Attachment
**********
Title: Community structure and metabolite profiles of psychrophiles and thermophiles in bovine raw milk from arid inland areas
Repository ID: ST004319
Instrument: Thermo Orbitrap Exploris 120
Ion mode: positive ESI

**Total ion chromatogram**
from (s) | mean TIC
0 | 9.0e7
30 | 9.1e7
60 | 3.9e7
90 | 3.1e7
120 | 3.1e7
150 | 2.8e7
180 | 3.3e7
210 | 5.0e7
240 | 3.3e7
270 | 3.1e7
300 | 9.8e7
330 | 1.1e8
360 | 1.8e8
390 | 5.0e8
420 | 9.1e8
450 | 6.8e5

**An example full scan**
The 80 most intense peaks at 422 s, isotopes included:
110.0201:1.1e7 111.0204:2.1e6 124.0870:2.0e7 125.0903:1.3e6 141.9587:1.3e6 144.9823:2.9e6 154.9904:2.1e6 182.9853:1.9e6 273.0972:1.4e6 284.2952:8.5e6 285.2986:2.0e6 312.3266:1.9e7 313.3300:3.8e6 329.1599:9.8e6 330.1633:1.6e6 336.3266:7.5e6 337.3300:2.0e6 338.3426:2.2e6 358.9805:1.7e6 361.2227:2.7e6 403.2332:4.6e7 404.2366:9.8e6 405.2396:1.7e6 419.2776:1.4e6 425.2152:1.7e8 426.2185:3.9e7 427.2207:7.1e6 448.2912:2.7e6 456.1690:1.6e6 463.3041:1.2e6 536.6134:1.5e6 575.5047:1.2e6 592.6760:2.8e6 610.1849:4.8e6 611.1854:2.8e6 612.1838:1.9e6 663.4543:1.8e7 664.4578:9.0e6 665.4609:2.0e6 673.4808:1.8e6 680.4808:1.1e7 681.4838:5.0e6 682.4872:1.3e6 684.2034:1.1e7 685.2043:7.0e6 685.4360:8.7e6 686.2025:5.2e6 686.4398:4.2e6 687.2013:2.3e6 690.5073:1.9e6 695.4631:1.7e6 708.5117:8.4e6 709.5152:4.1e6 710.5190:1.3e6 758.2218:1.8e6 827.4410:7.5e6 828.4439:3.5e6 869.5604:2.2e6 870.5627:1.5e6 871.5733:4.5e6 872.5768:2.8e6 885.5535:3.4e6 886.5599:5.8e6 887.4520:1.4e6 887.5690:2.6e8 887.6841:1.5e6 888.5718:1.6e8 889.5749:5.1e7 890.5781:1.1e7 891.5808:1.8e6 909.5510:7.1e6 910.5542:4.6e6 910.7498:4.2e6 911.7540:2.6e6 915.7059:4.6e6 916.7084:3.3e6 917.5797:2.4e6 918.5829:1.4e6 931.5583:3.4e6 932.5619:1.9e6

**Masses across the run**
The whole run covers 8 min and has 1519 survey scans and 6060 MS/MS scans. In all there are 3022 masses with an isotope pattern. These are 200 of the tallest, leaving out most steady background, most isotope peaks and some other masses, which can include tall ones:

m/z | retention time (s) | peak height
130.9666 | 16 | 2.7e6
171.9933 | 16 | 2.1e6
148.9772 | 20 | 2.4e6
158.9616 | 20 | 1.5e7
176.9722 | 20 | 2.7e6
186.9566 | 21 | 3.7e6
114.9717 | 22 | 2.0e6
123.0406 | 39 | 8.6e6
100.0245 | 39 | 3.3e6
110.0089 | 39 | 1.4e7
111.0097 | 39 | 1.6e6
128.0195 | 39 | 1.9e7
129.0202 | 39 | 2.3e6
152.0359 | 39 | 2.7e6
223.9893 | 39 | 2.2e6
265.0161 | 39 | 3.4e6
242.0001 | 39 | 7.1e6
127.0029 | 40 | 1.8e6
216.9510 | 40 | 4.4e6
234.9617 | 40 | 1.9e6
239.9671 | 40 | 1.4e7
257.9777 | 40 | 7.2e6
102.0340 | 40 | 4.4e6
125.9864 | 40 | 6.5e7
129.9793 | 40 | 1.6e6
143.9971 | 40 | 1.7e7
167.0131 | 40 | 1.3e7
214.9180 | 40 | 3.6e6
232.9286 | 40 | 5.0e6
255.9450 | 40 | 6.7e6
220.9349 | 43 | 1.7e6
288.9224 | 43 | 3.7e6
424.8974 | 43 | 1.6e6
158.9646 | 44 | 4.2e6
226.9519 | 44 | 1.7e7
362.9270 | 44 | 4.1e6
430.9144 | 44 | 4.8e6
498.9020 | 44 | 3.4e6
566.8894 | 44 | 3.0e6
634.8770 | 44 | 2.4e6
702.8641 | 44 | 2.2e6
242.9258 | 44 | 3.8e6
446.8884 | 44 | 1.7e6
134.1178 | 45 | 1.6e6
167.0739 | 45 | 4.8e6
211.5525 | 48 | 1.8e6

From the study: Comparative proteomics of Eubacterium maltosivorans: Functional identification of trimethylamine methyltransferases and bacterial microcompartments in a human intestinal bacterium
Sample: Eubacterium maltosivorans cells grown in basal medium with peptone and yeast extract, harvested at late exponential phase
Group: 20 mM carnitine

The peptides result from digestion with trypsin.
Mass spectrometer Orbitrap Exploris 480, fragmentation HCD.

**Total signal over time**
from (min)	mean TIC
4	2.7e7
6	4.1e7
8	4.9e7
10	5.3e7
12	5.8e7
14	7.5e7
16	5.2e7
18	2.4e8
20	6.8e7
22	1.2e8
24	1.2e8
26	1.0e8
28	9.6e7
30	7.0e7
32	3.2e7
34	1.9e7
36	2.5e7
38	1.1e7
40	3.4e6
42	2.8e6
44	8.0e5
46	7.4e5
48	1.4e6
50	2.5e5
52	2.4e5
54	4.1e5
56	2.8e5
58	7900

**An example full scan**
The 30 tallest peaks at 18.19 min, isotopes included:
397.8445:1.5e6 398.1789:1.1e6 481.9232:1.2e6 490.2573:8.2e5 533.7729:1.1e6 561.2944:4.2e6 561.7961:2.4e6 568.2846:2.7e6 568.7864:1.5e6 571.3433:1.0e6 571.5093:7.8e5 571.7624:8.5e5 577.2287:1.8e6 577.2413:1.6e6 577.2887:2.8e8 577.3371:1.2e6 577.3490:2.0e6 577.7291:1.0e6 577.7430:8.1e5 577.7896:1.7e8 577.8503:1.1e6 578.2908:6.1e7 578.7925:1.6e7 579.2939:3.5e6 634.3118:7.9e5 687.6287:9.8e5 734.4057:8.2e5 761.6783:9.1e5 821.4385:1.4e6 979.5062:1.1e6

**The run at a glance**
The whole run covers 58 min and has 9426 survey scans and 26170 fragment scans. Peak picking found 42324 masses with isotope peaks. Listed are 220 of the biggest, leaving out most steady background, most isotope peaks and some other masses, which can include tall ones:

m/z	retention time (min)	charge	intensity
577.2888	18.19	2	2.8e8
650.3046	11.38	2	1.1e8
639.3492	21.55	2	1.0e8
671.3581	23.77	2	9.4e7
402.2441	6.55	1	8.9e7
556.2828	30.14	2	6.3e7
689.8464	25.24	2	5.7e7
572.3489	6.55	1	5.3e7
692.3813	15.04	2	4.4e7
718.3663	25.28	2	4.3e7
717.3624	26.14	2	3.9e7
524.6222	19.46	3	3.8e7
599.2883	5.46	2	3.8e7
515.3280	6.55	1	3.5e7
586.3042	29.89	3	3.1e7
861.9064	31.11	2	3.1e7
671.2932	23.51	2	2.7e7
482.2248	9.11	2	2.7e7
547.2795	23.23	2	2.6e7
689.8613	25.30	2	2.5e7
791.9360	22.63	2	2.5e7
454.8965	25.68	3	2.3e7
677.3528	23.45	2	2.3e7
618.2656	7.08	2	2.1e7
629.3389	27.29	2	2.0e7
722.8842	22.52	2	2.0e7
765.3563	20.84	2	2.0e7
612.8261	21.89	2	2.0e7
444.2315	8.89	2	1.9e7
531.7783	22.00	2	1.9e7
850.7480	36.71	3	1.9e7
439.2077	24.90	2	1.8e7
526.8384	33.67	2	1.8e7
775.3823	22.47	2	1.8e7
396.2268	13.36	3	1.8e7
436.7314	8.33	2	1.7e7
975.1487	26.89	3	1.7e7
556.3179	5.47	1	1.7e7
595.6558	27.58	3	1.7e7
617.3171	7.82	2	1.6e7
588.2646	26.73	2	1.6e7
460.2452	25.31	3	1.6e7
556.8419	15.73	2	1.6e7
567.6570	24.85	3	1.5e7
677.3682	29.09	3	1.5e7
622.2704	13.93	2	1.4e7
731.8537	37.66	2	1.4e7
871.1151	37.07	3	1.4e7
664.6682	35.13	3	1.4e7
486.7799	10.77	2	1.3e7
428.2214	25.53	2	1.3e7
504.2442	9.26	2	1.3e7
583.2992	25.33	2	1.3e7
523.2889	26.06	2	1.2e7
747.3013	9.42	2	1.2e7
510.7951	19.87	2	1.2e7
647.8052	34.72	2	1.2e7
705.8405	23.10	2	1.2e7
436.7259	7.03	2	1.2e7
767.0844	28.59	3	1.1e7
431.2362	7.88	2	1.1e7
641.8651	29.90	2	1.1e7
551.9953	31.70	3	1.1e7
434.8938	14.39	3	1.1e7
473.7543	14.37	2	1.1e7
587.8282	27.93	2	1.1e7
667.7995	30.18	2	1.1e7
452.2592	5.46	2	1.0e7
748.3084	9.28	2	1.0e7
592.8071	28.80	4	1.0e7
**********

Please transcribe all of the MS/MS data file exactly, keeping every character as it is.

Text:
Title: Community structure and metabolite profiles of psychrophiles and thermophiles in bovine raw milk from arid inland areas
Repository ID: ST004319
Instrument: Thermo Orbitrap Exploris 120
Ion mode: positive ESI

**Total ion chromatogram**
from (s) | mean TIC
0 | 9.0e7
30 | 9.1e7
60 | 3.9e7
90 | 3.1e7
120 | 3.1e7
150 | 2.8e7
180 | 3.3e7
210 | 5.0e7
240 | 3.3e7
270 | 3.1e7
300 | 9.8e7
330 | 1.1e8
360 | 1.8e8
390 | 5.0e8
420 | 9.1e8
450 | 6.8e5

**An example full scan**
The 80 most intense peaks at 422 s, isotopes included:
110.0201:1.1e7 111.0204:2.1e6 124.0870:2.0e7 125.0903:1.3e6 141.9587:1.3e6 144.9823:2.9e6 154.9904:2.1e6 182.9853:1.9e6 273.0972:1.4e6 284.2952:8.5e6 285.2986:2.0e6 312.3266:1.9e7 313.3300:3.8e6 329.1599:9.8e6 330.1633:1.6e6 336.3266:7.5e6 337.3300:2.0e6 338.3426:2.2e6 358.9805:1.7e6 361.2227:2.7e6 403.2332:4.6e7 404.2366:9.8e6 405.2396:1.7e6 419.2776:1.4e6 425.2152:1.7e8 426.2185:3.9e7 427.2207:7.1e6 448.2912:2.7e6 456.1690:1.6e6 463.3041:1.2e6 536.6134:1.5e6 575.5047:1.2e6 592.6760:2.8e6 610.1849:4.8e6 611.1854:2.8e6 612.1838:1.9e6 663.4543:1.8e7 664.4578:9.0e6 665.4609:2.0e6 673.4808:1.8e6 680.4808:1.1e7 681.4838:5.0e6 682.4872:1.3e6 684.2034:1.1e7 685.2043:7.0e6 685.4360:8.7e6 686.2025:5.2e6 686.4398:4.2e6 687.2013:2.3e6 690.5073:1.9e6 695.4631:1.7e6 708.5117:8.4e6 709.5152:4.1e6 710.5190:1.3e6 758.2218:1.8e6 827.4410:7.5e6 828.4439:3.5e6 869.5604:2.2e6 870.5627:1.5e6 871.5733:4.5e6 872.5768:2.8e6 885.5535:3.4e6 886.5599:5.8e6 887.4520:1.4e6 887.5690:2.6e8 887.6841:1.5e6 888.5718:1.6e8 889.5749:5.1e7 890.5781:1.1e7 891.5808:1.8e6 909.5510:7.1e6 910.5542:4.6e6 910.7498:4.2e6 911.7540:2.6e6 915.7059:4.6e6 916.7084:3.3e6 917.5797:2.4e6 918.5829:1.4e6 931.5583:3.4e6 932.5619:1.9e6

**Masses across the run**
The whole run covers 8 min and has 1519 survey scans and 6060 MS/MS scans. In all there are 3022 masses with an isotope pattern. These are 200 of the tallest, leaving out most steady background, most isotope peaks and some other masses, which can include tall ones:

m/z | retention time (s) | peak height
130.9666 | 16 | 2.7e6
171.9933 | 16 | 2.1e6
148.9772 | 20 | 2.4e6
158.9616 | 20 | 1.5e7
176.9722 | 20 | 2.7e6
186.9566 | 21 | 3.7e6
114.9717 | 22 | 2.0e6
123.0406 | 39 | 8.6e6
100.0245 | 39 | 3.3e6
110.0089 | 39 | 1.4e7
111.0097 | 39 | 1.6e6
128.0195 | 39 | 1.9e7
129.0202 | 39 | 2.3e6
152.0359 | 39 | 2.7e6
223.9893 | 39 | 2.2e6
265.0161 | 39 | 3.4e6
242.0001 | 39 | 7.1e6
127.0029 | 40 | 1.8e6
216.9510 | 40 | 4.4e6
234.9617 | 40 | 1.9e6
239.9671 | 40 | 1.4e7
257.9777 | 40 | 7.2e6
102.0340 | 40 | 4.4e6
125.9864 | 40 | 6.5e7
129.9793 | 40 | 1.6e6
143.9971 | 40 | 1.7e7
167.0131 | 40 | 1.3e7
214.9180 | 40 | 3.6e6
232.9286 | 40 | 5.0e6
255.9450 | 40 | 6.7e6
220.9349 | 43 | 1.7e6
288.9224 | 43 | 3.7e6
424.8974 | 43 | 1.6e6
158.9646 | 44 | 4.2e6
226.9519 | 44 | 1.7e7
362.9270 | 44 | 4.1e6
430.9144 | 44 | 4.8e6
498.9020 | 44 | 3.4e6
566.8894 | 44 | 3.0e6
634.8770 | 44 | 2.4e6
702.8641 | 44 | 2.2e6
242.9258 | 44 | 3.8e6
446.8884 | 44 | 1.7e6
134.1178 | 45 | 1.6e6
167.0739 | 45 | 4.8e6
211.5525 | 48 | 1.8e6

From the study: Comparative proteomics of Eubacterium maltosivorans: Functional identification of trimethylamine methyltransferases and bacterial microcompartments in a human intestinal bacterium
Sample: Eubacterium maltosivorans cells grown in basal medium with peptone and yeast extract, harvested at late exponential phase
Group: 20 mM carnitine

The peptides result from digestion with trypsin.
Mass spectrometer Orbitrap Exploris 480, fragmentation HCD.

**Total signal over time**
from (min)	mean TIC
4	2.7e7
6	4.1e7
8	4.9e7
10	5.3e7
12	5.8e7
14	7.5e7
16	5.2e7
18	2.4e8
20	6.8e7
22	1.2e8
24	1.2e8
26	1.0e8
28	9.6e7
30	7.0e7
32	3.2e7
34	1.9e7
36	2.5e7
38	1.1e7
40	3.4e6
42	2.8e6
44	8.0e5
46	7.4e5
48	1.4e6
50	2.5e5
52	2.4e5
54	4.1e5
56	2.8e5
58	7900

**An example full scan**
The 30 tallest peaks at 18.19 min, isotopes included:
397.8445:1.5e6 398.1789:1.1e6 481.9232:1.2e6 490.2573:8.2e5 533.7729:1.1e6 561.2944:4.2e6 561.7961:2.4e6 568.2846:2.7e6 568.7864:1.5e6 571.3433:1.0e6 571.5093:7.8e5 571.7624:8.5e5 577.2287:1.8e6 577.2413:1.6e6 577.2887:2.8e8 577.3371:1.2e6 577.3490:2.0e6 577.7291:1.0e6 577.7430:8.1e5 577.7896:1.7e8 577.8503:1.1e6 578.2908:6.1e7 578.7925:1.6e7 579.2939:3.5e6 634.3118:7.9e5 687.6287:9.8e5 734.4057:8.2e5 761.6783:9.1e5 821.4385:1.4e6 979.5062:1.1e6

**The run at a glance**
The whole run covers 58 min and has 9426 survey scans and 26170 fragment scans. Peak picking found 42324 masses with isotope peaks. Listed are 220 of the biggest, leaving out most steady background, most isotope peaks and some other masses, which can include tall ones:

m/z	retention time (min)	charge	intensity
577.2888	18.19	2	2.8e8
650.3046	11.38	2	1.1e8
639.3492	21.55	2	1.0e8
671.3581	23.77	2	9.4e7
402.2441	6.55	1	8.9e7
556.2828	30.14	2	6.3e7
689.8464	25.24	2	5.7e7
572.3489	6.55	1	5.3e7
692.3813	15.04	2	4.4e7
718.3663	25.28	2	4.3e7
717.3624	26.14	2	3.9e7
524.6222	19.46	3	3.8e7
599.2883	5.46	2	3.8e7
515.3280	6.55	1	3.5e7
586.3042	29.89	3	3.1e7
861.9064	31.11	2	3.1e7
671.2932	23.51	2	2.7e7
482.2248	9.11	2	2.7e7
547.2795	23.23	2	2.6e7
689.8613	25.30	2	2.5e7
791.9360	22.63	2	2.5e7
454.8965	25.68	3	2.3e7
677.3528	23.45	2	2.3e7
618.2656	7.08	2	2.1e7
629.3389	27.29	2	2.0e7
722.8842	22.52	2	2.0e7
765.3563	20.84	2	2.0e7
612.8261	21.89	2	2.0e7
444.2315	8.89	2	1.9e7
531.7783	22.00	2	1.9e7
850.7480	36.71	3	1.9e7
439.2077	24.90	2	1.8e7
526.8384	33.67	2	1.8e7
775.3823	22.47	2	1.8e7
396.2268	13.36	3	1.8e7
436.7314	8.33	2	1.7e7
975.1487	26.89	3	1.7e7
556.3179	5.47	1	1.7e7
595.6558	27.58	3	1.7e7
617.3171	7.82	2	1.6e7
588.2646	26.73	2	1.6e7
460.2452	25.31	3	1.6e7
556.8419	15.73	2	1.6e7
567.6570	24.85	3	1.5e7
677.3682	29.09	3	1.5e7
622.2704	13.93	2	1.4e7
731.8537	37.66	2	1.4e7
871.1151	37.07	3	1.4e7
664.6682	35.13	3	1.4e7
486.7799	10.77	2	1.3e7
428.2214	25.53	2	1.3e7
504.2442	9.26	2	1.3e7
583.2992	25.33	2	1.3e7
523.2889	26.06	2	1.2e7
747.3013	9.42	2	1.2e7
510.7951	19.87	2	1.2e7
647.8052	34.72	2	1.2e7
705.8405	23.10	2	1.2e7
436.7259	7.03	2	1.2e7
767.0844	28.59	3	1.1e7
431.2362	7.88	2	1.1e7
641.8651	29.90	2	1.1e7
551.9953	31.70	3	1.1e7
434.8938	14.39	3	1.1e7
473.7543	14.37	2	1.1e7
587.8282	27.93	2	1.1e7
667.7995	30.18	2	1.1e7
452.2592	5.46	2	1.0e7
748.3084	9.28	2	1.0e7
592.8071	28.80	4	1.0e7